As we get older, we believe that we should slow down and put our tools away: You don’t have to put down your tools and slow down in any aspect of your life just because you’ve reached a certain age that society considers to be somehow “old.” We all live longer and healthier lives than ever before, which gives us more time to do the things that make us happy. Ageing isn’t something that can be fixed, endured, or avoided. Aging should be welcomed and celebrated, and the “extra time” we all have is a gift that should be put to good use.
Common Myths About “Older” Workers Debunked
Let us begin by defining the term “working age.” According to the OECD, it includes those who are 15 to 64 years old. However, statistics suggest that the number of people working above the age of 64 is increasing – the Office of National Statistics reports that employment rates for individuals 65 and older doubled between 1993 and 2018.
So, according to the figures, the ‘working-age’ population is getting higher. There are various reasons for this, including the fact that many people will need to work for extended periods for financial reasons, while others may just love the purpose and meaning that employment brings. However, a large part of this is due to work being redesigned and re-engineered. The increase in flexible working patterns, along with technological advances, means that the jobs we perform and how we do them are changing – mainly for the better, for all generations, young and old.
But what are the distinct advantages that ‘older’ workers might bring to an organisation?
Following are a few items
Older folks don’t impede younger ones from finding work: This is known in economics as the ‘lump of labour fallacy,’ which is the belief that the number of jobs in an economy is fixed. If older individuals continue to work, they will have more money to spend, which will stimulate the economy and add to overall job growth. According to the BBC report, if everyone worked one year longer, annual GDP would increase by 1%.
Higher emotional intelligence (EQ): Employees with high EQ can effectively comprehend and manage emotion, which makes them better communicators. They can also diffuse conflict and empathise with others, according to psychologist Paula Durlofsky Ph.D. Of course, EQ is something we can all work on improving, but research from the University of California, Berkeley discovered that it continues to improve as we get older. People frequently adopt new viewpoints and objectives in their older years that place a greater emphasis on strong human relationships.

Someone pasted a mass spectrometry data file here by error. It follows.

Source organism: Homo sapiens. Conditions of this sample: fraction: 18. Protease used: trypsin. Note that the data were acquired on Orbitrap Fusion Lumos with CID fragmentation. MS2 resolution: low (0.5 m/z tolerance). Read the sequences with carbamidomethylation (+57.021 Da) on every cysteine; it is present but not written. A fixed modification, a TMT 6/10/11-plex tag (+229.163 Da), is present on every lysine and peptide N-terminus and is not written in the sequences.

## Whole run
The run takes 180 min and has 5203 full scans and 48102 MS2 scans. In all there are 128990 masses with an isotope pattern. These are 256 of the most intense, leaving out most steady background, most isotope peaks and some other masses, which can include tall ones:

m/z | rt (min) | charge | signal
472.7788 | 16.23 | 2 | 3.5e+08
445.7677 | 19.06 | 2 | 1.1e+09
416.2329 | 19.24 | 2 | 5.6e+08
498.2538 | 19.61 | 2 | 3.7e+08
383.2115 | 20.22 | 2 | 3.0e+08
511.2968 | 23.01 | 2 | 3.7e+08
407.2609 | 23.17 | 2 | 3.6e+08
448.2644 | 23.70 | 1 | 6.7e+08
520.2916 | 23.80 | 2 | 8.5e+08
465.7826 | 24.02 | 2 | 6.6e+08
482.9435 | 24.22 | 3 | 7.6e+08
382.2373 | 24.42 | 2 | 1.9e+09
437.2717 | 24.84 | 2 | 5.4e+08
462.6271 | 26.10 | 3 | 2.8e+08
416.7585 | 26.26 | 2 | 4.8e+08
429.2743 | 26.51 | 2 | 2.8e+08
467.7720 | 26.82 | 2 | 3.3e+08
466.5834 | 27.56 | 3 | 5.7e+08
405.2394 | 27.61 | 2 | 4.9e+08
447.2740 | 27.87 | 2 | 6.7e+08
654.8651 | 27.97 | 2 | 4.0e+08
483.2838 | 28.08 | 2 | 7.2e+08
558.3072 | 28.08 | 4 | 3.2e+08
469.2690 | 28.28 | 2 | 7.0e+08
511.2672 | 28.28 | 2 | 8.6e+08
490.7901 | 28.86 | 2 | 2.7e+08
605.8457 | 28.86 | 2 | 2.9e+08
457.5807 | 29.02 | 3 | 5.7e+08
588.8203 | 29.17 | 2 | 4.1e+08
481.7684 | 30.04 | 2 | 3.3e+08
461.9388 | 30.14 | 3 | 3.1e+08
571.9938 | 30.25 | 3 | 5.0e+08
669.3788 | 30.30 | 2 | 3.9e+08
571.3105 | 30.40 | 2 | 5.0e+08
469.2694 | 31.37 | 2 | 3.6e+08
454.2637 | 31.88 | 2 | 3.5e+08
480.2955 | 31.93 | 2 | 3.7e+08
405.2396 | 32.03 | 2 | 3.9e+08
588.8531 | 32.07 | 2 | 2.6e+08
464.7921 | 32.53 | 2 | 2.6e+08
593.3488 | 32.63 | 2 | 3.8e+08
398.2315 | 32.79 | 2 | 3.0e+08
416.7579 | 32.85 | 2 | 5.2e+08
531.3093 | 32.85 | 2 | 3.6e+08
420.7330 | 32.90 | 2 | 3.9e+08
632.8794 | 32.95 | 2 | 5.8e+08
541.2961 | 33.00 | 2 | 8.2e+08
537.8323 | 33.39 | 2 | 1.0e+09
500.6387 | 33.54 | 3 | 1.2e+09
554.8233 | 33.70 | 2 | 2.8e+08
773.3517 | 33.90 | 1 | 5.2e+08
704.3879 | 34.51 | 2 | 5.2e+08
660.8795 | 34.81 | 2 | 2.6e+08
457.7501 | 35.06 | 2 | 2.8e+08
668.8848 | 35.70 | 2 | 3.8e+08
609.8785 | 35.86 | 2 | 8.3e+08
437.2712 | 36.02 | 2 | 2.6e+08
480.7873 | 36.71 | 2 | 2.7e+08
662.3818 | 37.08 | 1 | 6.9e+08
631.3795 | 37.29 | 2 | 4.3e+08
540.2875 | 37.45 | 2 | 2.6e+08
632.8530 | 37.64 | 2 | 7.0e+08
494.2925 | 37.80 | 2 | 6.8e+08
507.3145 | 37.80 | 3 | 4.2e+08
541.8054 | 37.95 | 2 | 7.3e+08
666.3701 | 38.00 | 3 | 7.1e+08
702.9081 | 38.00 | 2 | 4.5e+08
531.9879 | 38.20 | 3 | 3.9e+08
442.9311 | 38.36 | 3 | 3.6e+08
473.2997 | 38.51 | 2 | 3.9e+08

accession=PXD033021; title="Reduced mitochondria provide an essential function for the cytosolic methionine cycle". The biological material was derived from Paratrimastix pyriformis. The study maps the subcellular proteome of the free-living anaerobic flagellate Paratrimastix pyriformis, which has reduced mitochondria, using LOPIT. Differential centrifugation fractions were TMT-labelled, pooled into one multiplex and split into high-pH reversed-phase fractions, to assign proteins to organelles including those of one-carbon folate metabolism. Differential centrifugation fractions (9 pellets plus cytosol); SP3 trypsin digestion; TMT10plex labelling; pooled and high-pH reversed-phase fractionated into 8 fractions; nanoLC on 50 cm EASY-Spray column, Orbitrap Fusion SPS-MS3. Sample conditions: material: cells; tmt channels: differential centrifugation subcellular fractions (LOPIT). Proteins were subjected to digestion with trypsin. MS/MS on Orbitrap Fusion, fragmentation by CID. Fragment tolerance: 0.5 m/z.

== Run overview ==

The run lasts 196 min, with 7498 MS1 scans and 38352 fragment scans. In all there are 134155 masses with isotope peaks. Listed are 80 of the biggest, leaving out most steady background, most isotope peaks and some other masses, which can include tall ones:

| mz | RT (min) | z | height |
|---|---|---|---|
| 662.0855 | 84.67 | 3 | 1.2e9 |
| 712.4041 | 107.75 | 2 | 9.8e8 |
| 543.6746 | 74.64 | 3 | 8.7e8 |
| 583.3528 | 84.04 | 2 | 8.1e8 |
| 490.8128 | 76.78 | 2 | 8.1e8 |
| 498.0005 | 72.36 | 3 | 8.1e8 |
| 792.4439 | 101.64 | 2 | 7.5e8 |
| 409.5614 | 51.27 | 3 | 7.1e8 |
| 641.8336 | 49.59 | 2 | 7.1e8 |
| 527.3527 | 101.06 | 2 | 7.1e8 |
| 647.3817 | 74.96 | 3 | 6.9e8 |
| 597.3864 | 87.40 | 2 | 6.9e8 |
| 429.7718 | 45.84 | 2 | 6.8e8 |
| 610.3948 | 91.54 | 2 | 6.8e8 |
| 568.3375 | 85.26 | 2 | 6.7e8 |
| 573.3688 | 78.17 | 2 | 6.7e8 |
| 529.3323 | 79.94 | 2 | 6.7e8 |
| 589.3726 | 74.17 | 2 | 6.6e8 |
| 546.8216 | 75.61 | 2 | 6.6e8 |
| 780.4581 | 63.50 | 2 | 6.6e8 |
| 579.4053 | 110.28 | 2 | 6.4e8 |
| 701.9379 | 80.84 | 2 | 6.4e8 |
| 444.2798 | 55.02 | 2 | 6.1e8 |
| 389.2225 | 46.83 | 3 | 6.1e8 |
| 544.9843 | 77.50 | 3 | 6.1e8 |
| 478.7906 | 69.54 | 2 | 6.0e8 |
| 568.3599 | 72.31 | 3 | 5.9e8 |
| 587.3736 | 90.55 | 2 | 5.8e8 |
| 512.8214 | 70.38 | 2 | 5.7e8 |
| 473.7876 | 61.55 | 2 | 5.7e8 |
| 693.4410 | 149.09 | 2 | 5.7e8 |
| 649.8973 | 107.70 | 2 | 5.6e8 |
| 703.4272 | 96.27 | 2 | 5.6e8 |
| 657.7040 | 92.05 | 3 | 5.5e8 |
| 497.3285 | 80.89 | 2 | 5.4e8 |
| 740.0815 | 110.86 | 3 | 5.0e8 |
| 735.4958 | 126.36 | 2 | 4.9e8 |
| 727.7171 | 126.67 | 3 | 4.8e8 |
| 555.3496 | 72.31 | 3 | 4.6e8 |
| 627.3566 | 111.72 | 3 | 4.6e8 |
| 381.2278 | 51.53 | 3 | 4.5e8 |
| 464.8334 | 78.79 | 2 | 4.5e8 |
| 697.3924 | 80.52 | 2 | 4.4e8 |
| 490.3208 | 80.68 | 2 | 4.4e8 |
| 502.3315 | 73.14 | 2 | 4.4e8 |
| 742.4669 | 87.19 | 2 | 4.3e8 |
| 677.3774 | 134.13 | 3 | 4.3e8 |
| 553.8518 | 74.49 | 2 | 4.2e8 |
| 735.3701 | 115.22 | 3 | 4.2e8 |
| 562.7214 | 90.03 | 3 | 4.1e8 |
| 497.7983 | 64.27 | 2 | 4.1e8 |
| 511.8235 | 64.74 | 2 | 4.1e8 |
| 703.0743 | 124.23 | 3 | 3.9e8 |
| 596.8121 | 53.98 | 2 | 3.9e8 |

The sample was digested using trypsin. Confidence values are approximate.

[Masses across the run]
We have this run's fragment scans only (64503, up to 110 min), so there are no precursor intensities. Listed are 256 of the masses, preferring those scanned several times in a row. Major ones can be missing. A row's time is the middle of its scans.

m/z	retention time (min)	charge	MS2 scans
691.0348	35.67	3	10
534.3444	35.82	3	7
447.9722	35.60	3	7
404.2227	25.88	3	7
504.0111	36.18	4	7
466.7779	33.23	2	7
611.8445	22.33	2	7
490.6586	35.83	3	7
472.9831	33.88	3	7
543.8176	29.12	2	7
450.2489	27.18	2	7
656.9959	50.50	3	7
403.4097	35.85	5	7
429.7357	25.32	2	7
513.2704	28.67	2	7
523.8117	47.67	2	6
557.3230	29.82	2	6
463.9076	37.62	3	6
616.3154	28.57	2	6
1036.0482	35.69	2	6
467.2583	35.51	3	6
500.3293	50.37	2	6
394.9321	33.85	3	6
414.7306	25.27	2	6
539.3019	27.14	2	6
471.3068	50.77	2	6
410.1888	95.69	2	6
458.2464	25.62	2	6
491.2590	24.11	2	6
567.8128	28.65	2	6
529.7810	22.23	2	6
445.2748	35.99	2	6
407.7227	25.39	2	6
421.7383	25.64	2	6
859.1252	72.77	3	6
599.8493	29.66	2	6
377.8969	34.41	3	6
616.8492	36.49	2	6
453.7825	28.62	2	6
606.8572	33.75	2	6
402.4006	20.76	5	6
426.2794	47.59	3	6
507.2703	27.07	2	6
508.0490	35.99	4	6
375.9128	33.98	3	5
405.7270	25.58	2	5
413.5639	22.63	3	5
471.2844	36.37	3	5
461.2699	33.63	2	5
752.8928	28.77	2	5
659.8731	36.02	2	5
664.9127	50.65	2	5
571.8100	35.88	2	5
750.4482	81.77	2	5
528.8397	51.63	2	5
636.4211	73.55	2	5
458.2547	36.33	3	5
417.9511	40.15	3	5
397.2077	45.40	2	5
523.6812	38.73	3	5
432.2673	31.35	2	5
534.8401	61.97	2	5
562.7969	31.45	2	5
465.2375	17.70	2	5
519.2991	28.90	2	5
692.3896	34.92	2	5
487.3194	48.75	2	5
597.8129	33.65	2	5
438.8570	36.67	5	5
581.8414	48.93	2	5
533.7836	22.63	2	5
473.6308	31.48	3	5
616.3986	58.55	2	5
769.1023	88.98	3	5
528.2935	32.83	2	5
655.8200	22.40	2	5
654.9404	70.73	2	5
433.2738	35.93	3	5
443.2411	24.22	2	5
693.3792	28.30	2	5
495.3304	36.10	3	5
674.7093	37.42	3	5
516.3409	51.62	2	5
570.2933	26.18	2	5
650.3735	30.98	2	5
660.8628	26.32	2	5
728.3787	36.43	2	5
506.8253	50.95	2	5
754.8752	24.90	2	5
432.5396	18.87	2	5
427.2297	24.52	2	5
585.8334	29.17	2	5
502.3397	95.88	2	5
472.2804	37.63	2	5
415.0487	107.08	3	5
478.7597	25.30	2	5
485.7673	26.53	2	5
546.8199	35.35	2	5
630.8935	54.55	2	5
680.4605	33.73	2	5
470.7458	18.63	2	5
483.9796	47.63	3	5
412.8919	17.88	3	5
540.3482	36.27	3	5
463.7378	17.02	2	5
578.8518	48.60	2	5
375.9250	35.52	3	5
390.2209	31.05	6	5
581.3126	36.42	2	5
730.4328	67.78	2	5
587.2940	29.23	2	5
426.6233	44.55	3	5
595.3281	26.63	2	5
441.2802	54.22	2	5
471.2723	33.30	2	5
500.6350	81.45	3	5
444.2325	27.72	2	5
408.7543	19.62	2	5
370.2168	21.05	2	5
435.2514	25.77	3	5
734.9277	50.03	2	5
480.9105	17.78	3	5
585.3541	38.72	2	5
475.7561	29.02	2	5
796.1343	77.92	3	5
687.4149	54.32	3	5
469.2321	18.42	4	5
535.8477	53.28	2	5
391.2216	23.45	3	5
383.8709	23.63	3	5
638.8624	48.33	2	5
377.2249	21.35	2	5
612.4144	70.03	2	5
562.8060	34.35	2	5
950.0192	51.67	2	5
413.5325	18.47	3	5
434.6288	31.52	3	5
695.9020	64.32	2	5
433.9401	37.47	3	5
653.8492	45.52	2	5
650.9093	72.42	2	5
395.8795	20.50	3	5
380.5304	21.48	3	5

Wisdom and knowledge that cannot be taught: Elderly people contribute a plethora of knowledge and insight to a company that cannot be taught but can only be gained through experience. “Too frequently, we don’t recognise the wisdom and experience that older people provide,” Cavendish writes in her book. It makes sense because years of experience and the knowledge and expertise gained over that time are priceless.
Increasing customer-centricity: As consumer behaviour changes, we should strive to dig into how ‘older’ personnel in your organisation see things and what they want – that’s a win-win for any business trying to bring customer-centricity front and centre of everything they do.
Increasing Productivity: According to research, just one ‘older’ worker on a team can boost the unit’s overall productivity. As previously said, this could be driven in part by the enhanced knowledge, expertise, and EQ that ‘older’ individuals contribute to a team.
Age is just a number, not a predictor of potential, performance, skill, or anything else. It’s high time we all understood that. We’re all getting older, and we’re all fortunate to have longer lives ahead of us. After all, age is subjective! A positive attitude and a healthy active lifestyle can keep us young!
Those who dare to become their truest version will find a deeper purpose in life. And, when life has a purpose, time has no boundaries. When time has no boundaries, age is just a number!